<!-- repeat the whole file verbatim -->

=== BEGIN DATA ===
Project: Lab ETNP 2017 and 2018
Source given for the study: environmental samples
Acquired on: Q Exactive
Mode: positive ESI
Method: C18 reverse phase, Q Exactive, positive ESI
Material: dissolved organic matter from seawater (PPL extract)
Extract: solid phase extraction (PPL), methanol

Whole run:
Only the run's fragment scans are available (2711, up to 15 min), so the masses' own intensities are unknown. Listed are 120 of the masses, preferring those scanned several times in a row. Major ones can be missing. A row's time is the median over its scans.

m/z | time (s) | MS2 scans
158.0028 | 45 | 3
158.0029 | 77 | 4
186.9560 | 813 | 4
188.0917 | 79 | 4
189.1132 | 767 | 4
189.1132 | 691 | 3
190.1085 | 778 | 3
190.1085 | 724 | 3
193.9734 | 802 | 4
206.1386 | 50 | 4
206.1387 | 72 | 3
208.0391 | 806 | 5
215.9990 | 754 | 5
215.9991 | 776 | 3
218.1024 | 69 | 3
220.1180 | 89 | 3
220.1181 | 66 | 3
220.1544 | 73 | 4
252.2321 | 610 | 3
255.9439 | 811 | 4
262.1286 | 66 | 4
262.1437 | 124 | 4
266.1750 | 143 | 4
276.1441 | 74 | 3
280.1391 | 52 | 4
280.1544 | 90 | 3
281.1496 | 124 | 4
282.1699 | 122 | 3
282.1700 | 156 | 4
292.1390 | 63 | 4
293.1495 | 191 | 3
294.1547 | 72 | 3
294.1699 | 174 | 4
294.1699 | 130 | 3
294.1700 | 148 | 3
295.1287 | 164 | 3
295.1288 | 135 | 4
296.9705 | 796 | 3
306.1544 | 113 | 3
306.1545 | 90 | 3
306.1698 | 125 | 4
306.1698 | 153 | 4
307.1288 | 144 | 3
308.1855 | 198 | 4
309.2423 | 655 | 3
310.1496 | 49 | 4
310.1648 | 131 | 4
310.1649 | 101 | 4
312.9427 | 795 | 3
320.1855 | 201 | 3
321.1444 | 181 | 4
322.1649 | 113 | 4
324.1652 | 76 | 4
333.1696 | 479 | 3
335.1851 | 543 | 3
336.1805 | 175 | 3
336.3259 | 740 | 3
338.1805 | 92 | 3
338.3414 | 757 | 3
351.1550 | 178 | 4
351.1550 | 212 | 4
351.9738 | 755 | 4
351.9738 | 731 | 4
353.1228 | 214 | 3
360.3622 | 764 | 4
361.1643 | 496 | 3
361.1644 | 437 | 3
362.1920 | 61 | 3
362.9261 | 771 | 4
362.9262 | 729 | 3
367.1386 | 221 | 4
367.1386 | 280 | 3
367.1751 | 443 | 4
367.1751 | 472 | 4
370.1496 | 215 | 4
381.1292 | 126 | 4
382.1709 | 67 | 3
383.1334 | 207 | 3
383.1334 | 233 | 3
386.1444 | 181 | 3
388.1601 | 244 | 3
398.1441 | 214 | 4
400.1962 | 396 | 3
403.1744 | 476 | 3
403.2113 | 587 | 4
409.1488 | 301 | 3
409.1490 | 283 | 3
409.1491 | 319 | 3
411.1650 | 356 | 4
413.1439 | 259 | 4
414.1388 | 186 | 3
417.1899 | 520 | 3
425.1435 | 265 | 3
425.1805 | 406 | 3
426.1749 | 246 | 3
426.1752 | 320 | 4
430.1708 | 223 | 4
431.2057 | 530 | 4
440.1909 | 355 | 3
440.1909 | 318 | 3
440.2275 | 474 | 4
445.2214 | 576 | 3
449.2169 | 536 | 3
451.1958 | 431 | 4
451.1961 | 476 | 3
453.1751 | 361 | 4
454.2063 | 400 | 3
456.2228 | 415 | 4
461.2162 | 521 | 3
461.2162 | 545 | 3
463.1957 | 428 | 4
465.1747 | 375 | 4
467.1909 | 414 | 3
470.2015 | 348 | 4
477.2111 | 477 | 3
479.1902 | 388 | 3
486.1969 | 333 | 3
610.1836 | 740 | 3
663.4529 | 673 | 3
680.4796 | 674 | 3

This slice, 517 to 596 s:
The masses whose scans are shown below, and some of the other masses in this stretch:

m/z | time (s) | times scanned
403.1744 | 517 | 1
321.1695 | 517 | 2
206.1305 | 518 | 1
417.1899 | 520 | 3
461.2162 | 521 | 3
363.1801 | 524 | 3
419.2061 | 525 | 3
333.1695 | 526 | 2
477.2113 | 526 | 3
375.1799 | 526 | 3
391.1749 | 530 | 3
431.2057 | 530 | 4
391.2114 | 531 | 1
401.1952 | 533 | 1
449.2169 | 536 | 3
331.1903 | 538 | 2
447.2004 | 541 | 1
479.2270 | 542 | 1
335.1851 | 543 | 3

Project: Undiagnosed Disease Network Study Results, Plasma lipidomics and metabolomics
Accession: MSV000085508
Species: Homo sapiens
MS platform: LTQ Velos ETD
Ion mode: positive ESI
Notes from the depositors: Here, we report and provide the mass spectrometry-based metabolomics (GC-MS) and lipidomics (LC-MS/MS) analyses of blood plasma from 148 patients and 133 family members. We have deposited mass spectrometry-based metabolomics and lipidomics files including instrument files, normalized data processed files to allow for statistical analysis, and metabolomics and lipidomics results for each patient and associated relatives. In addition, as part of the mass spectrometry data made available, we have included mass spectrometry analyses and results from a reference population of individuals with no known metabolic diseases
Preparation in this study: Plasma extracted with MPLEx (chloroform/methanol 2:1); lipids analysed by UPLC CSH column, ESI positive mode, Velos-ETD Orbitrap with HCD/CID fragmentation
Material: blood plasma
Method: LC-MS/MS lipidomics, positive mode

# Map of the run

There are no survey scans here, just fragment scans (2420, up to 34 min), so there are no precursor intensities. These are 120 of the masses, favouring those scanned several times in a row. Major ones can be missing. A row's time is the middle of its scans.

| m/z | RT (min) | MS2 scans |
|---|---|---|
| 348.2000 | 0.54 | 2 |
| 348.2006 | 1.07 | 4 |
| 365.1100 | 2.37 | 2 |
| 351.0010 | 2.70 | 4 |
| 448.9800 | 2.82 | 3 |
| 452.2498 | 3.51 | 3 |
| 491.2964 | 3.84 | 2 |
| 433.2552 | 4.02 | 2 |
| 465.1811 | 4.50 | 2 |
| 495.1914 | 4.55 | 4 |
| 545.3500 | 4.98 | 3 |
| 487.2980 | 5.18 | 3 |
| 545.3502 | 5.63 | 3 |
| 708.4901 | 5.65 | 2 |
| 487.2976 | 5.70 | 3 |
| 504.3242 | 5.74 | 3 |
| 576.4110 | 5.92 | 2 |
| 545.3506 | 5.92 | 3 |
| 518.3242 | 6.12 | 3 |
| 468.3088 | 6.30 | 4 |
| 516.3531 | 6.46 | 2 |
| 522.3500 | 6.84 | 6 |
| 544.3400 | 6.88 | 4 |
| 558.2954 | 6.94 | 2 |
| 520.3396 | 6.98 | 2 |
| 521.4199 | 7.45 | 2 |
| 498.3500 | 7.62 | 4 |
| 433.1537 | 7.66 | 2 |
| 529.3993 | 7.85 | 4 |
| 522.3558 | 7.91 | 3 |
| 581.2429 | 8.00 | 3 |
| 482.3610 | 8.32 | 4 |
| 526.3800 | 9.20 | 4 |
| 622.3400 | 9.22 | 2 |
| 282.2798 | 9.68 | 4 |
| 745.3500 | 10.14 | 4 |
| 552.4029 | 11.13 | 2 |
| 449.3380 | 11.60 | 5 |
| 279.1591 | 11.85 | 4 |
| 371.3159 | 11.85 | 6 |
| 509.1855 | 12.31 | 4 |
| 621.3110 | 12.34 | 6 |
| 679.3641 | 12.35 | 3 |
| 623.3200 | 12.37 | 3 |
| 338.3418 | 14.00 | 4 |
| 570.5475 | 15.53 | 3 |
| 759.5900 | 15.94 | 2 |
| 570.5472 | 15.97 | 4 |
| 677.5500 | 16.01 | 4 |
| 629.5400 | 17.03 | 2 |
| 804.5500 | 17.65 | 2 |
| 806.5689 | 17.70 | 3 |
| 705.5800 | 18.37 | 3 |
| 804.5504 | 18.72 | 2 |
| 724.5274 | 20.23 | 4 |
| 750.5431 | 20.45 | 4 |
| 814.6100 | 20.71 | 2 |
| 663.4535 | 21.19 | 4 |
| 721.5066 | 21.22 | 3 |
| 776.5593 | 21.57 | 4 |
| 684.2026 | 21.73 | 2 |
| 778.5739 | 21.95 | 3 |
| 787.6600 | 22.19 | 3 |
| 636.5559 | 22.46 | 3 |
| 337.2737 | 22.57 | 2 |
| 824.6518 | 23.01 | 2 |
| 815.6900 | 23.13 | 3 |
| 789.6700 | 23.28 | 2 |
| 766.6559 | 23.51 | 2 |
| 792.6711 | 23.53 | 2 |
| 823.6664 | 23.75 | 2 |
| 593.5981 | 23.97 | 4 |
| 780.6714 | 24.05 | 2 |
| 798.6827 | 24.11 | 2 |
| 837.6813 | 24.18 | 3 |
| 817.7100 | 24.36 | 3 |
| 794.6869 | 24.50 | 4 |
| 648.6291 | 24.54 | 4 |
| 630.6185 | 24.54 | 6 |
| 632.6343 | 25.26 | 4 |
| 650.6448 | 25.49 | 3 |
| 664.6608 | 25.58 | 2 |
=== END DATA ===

Project: Lab ETNP 2017 and 2018
Source given for the study: environmental samples
Acquired on: Q Exactive
Mode: positive ESI
Method: C18 reverse phase, Q Exactive, positive ESI
Material: dissolved organic matter from seawater (PPL extract)
Extract: solid phase extraction (PPL), methanol

Whole run:
Only the run's fragment scans are available (2711, up to 15 min), so the masses' own intensities are unknown. Listed are 120 of the masses, preferring those scanned several times in a row. Major ones can be missing. A row's time is the median over its scans.

m/z | time (s) | MS2 scans
158.0028 | 45 | 3
158.0029 | 77 | 4
186.9560 | 813 | 4
188.0917 | 79 | 4
189.1132 | 767 | 4
189.1132 | 691 | 3
190.1085 | 778 | 3
190.1085 | 724 | 3
193.9734 | 802 | 4
206.1386 | 50 | 4
206.1387 | 72 | 3
208.0391 | 806 | 5
215.9990 | 754 | 5
215.9991 | 776 | 3
218.1024 | 69 | 3
220.1180 | 89 | 3
220.1181 | 66 | 3
220.1544 | 73 | 4
252.2321 | 610 | 3
255.9439 | 811 | 4
262.1286 | 66 | 4
262.1437 | 124 | 4
266.1750 | 143 | 4
276.1441 | 74 | 3
280.1391 | 52 | 4
280.1544 | 90 | 3
281.1496 | 124 | 4
282.1699 | 122 | 3
282.1700 | 156 | 4
292.1390 | 63 | 4
293.1495 | 191 | 3
294.1547 | 72 | 3
294.1699 | 174 | 4
294.1699 | 130 | 3
294.1700 | 148 | 3
295.1287 | 164 | 3
295.1288 | 135 | 4
296.9705 | 796 | 3
306.1544 | 113 | 3
306.1545 | 90 | 3
306.1698 | 125 | 4
306.1698 | 153 | 4
307.1288 | 144 | 3
308.1855 | 198 | 4
309.2423 | 655 | 3
310.1496 | 49 | 4
310.1648 | 131 | 4
310.1649 | 101 | 4
312.9427 | 795 | 3
320.1855 | 201 | 3
321.1444 | 181 | 4
322.1649 | 113 | 4
324.1652 | 76 | 4
333.1696 | 479 | 3
335.1851 | 543 | 3
336.1805 | 175 | 3
336.3259 | 740 | 3
338.1805 | 92 | 3
338.3414 | 757 | 3
351.1550 | 178 | 4
351.1550 | 212 | 4
351.9738 | 755 | 4
351.9738 | 731 | 4
353.1228 | 214 | 3
360.3622 | 764 | 4
361.1643 | 496 | 3
361.1644 | 437 | 3
362.1920 | 61 | 3
362.9261 | 771 | 4
362.9262 | 729 | 3
367.1386 | 221 | 4
367.1386 | 280 | 3
367.1751 | 443 | 4
367.1751 | 472 | 4
370.1496 | 215 | 4
381.1292 | 126 | 4
382.1709 | 67 | 3
383.1334 | 207 | 3
383.1334 | 233 | 3
386.1444 | 181 | 3
388.1601 | 244 | 3
398.1441 | 214 | 4
400.1962 | 396 | 3
403.1744 | 476 | 3
403.2113 | 587 | 4
409.1488 | 301 | 3
409.1490 | 283 | 3
409.1491 | 319 | 3
411.1650 | 356 | 4
413.1439 | 259 | 4
414.1388 | 186 | 3
417.1899 | 520 | 3
425.1435 | 265 | 3
425.1805 | 406 | 3
426.1749 | 246 | 3
426.1752 | 320 | 4
430.1708 | 223 | 4
431.2057 | 530 | 4
440.1909 | 355 | 3
440.1909 | 318 | 3
440.2275 | 474 | 4
445.2214 | 576 | 3
449.2169 | 536 | 3
451.1958 | 431 | 4
451.1961 | 476 | 3
453.1751 | 361 | 4
454.2063 | 400 | 3
456.2228 | 415 | 4
461.2162 | 521 | 3
461.2162 | 545 | 3
463.1957 | 428 | 4
465.1747 | 375 | 4
467.1909 | 414 | 3
470.2015 | 348 | 4
477.2111 | 477 | 3
479.1902 | 388 | 3
486.1969 | 333 | 3
610.1836 | 740 | 3
663.4529 | 673 | 3
680.4796 | 674 | 3

This slice, 517 to 596 s:
The masses whose scans are shown below, and some of the other masses in this stretch:

m/z | time (s) | times scanned
403.1744 | 517 | 1
321.1695 | 517 | 2
206.1305 | 518 | 1
417.1899 | 520 | 3
461.2162 | 521 | 3
363.1801 | 524 | 3
419.2061 | 525 | 3
333.1695 | 526 | 2
477.2113 | 526 | 3
375.1799 | 526 | 3
391.1749 | 530 | 3
431.2057 | 530 | 4
391.2114 | 531 | 1
401.1952 | 533 | 1
449.2169 | 536 | 3
331.1903 | 538 | 2
447.2004 | 541 | 1
479.2270 | 542 | 1
335.1851 | 543 | 3

Project: Undiagnosed Disease Network Study Results, Plasma lipidomics and metabolomics
Accession: MSV000085508
Species: Homo sapiens
MS platform: LTQ Velos ETD
Ion mode: positive ESI
Notes from the depositors: Here, we report and provide the mass spectrometry-based metabolomics (GC-MS) and lipidomics (LC-MS/MS) analyses of blood plasma from 148 patients and 133 family members. We have deposited mass spectrometry-based metabolomics and lipidomics files including instrument files, normalized data processed files to allow for statistical analysis, and metabolomics and lipidomics results for each patient and associated relatives. In addition, as part of the mass spectrometry data made available, we have included mass spectrometry analyses and results from a reference population of individuals with no known metabolic diseases
Preparation in this study: Plasma extracted with MPLEx (chloroform/methanol 2:1); lipids analysed by UPLC CSH column, ESI positive mode, Velos-ETD Orbitrap with HCD/CID fragmentation
Material: blood plasma
Method: LC-MS/MS lipidomics, positive mode

# Map of the run

There are no survey scans here, just fragment scans (2420, up to 34 min), so there are no precursor intensities. These are 120 of the masses, favouring those scanned several times in a row. Major ones can be missing. A row's time is the middle of its scans.

| m/z | RT (min) | MS2 scans |
|---|---|---|
| 348.2000 | 0.54 | 2 |
| 348.2006 | 1.07 | 4 |
| 365.1100 | 2.37 | 2 |
| 351.0010 | 2.70 | 4 |
| 448.9800 | 2.82 | 3 |
| 452.2498 | 3.51 | 3 |
| 491.2964 | 3.84 | 2 |
| 433.2552 | 4.02 | 2 |
| 465.1811 | 4.50 | 2 |
| 495.1914 | 4.55 | 4 |
| 545.3500 | 4.98 | 3 |
| 487.2980 | 5.18 | 3 |
| 545.3502 | 5.63 | 3 |
| 708.4901 | 5.65 | 2 |
| 487.2976 | 5.70 | 3 |
| 504.3242 | 5.74 | 3 |
| 576.4110 | 5.92 | 2 |
| 545.3506 | 5.92 | 3 |
| 518.3242 | 6.12 | 3 |
| 468.3088 | 6.30 | 4 |
| 516.3531 | 6.46 | 2 |
| 522.3500 | 6.84 | 6 |
| 544.3400 | 6.88 | 4 |
| 558.2954 | 6.94 | 2 |
| 520.3396 | 6.98 | 2 |
| 521.4199 | 7.45 | 2 |
| 498.3500 | 7.62 | 4 |
| 433.1537 | 7.66 | 2 |
| 529.3993 | 7.85 | 4 |
| 522.3558 | 7.91 | 3 |
| 581.2429 | 8.00 | 3 |
| 482.3610 | 8.32 | 4 |
| 526.3800 | 9.20 | 4 |
| 622.3400 | 9.22 | 2 |
| 282.2798 | 9.68 | 4 |
| 745.3500 | 10.14 | 4 |
| 552.4029 | 11.13 | 2 |
| 449.3380 | 11.60 | 5 |
| 279.1591 | 11.85 | 4 |
| 371.3159 | 11.85 | 6 |
| 509.1855 | 12.31 | 4 |
| 621.3110 | 12.34 | 6 |
| 679.3641 | 12.35 | 3 |
| 623.3200 | 12.37 | 3 |
| 338.3418 | 14.00 | 4 |
| 570.5475 | 15.53 | 3 |
| 759.5900 | 15.94 | 2 |
| 570.5472 | 15.97 | 4 |
| 677.5500 | 16.01 | 4 |
| 629.5400 | 17.03 | 2 |
| 804.5500 | 17.65 | 2 |
| 806.5689 | 17.70 | 3 |
| 705.5800 | 18.37 | 3 |
| 804.5504 | 18.72 | 2 |
| 724.5274 | 20.23 | 4 |
| 750.5431 | 20.45 | 4 |
| 814.6100 | 20.71 | 2 |
| 663.4535 | 21.19 | 4 |
| 721.5066 | 21.22 | 3 |
| 776.5593 | 21.57 | 4 |
| 684.2026 | 21.73 | 2 |
| 778.5739 | 21.95 | 3 |
| 787.6600 | 22.19 | 3 |
| 636.5559 | 22.46 | 3 |
| 337.2737 | 22.57 | 2 |
| 824.6518 | 23.01 | 2 |
| 815.6900 | 23.13 | 3 |
| 789.6700 | 23.28 | 2 |
| 766.6559 | 23.51 | 2 |
| 792.6711 | 23.53 | 2 |
| 823.6664 | 23.75 | 2 |
| 593.5981 | 23.97 | 4 |
| 780.6714 | 24.05 | 2 |
| 798.6827 | 24.11 | 2 |
| 837.6813 | 24.18 | 3 |
| 817.7100 | 24.36 | 3 |
| 794.6869 | 24.50 | 4 |
| 648.6291 | 24.54 | 4 |
| 630.6185 | 24.54 | 6 |
| 632.6343 | 25.26 | 4 |
| 650.6448 | 25.49 | 3 |
| 664.6608 | 25.58 | 2 |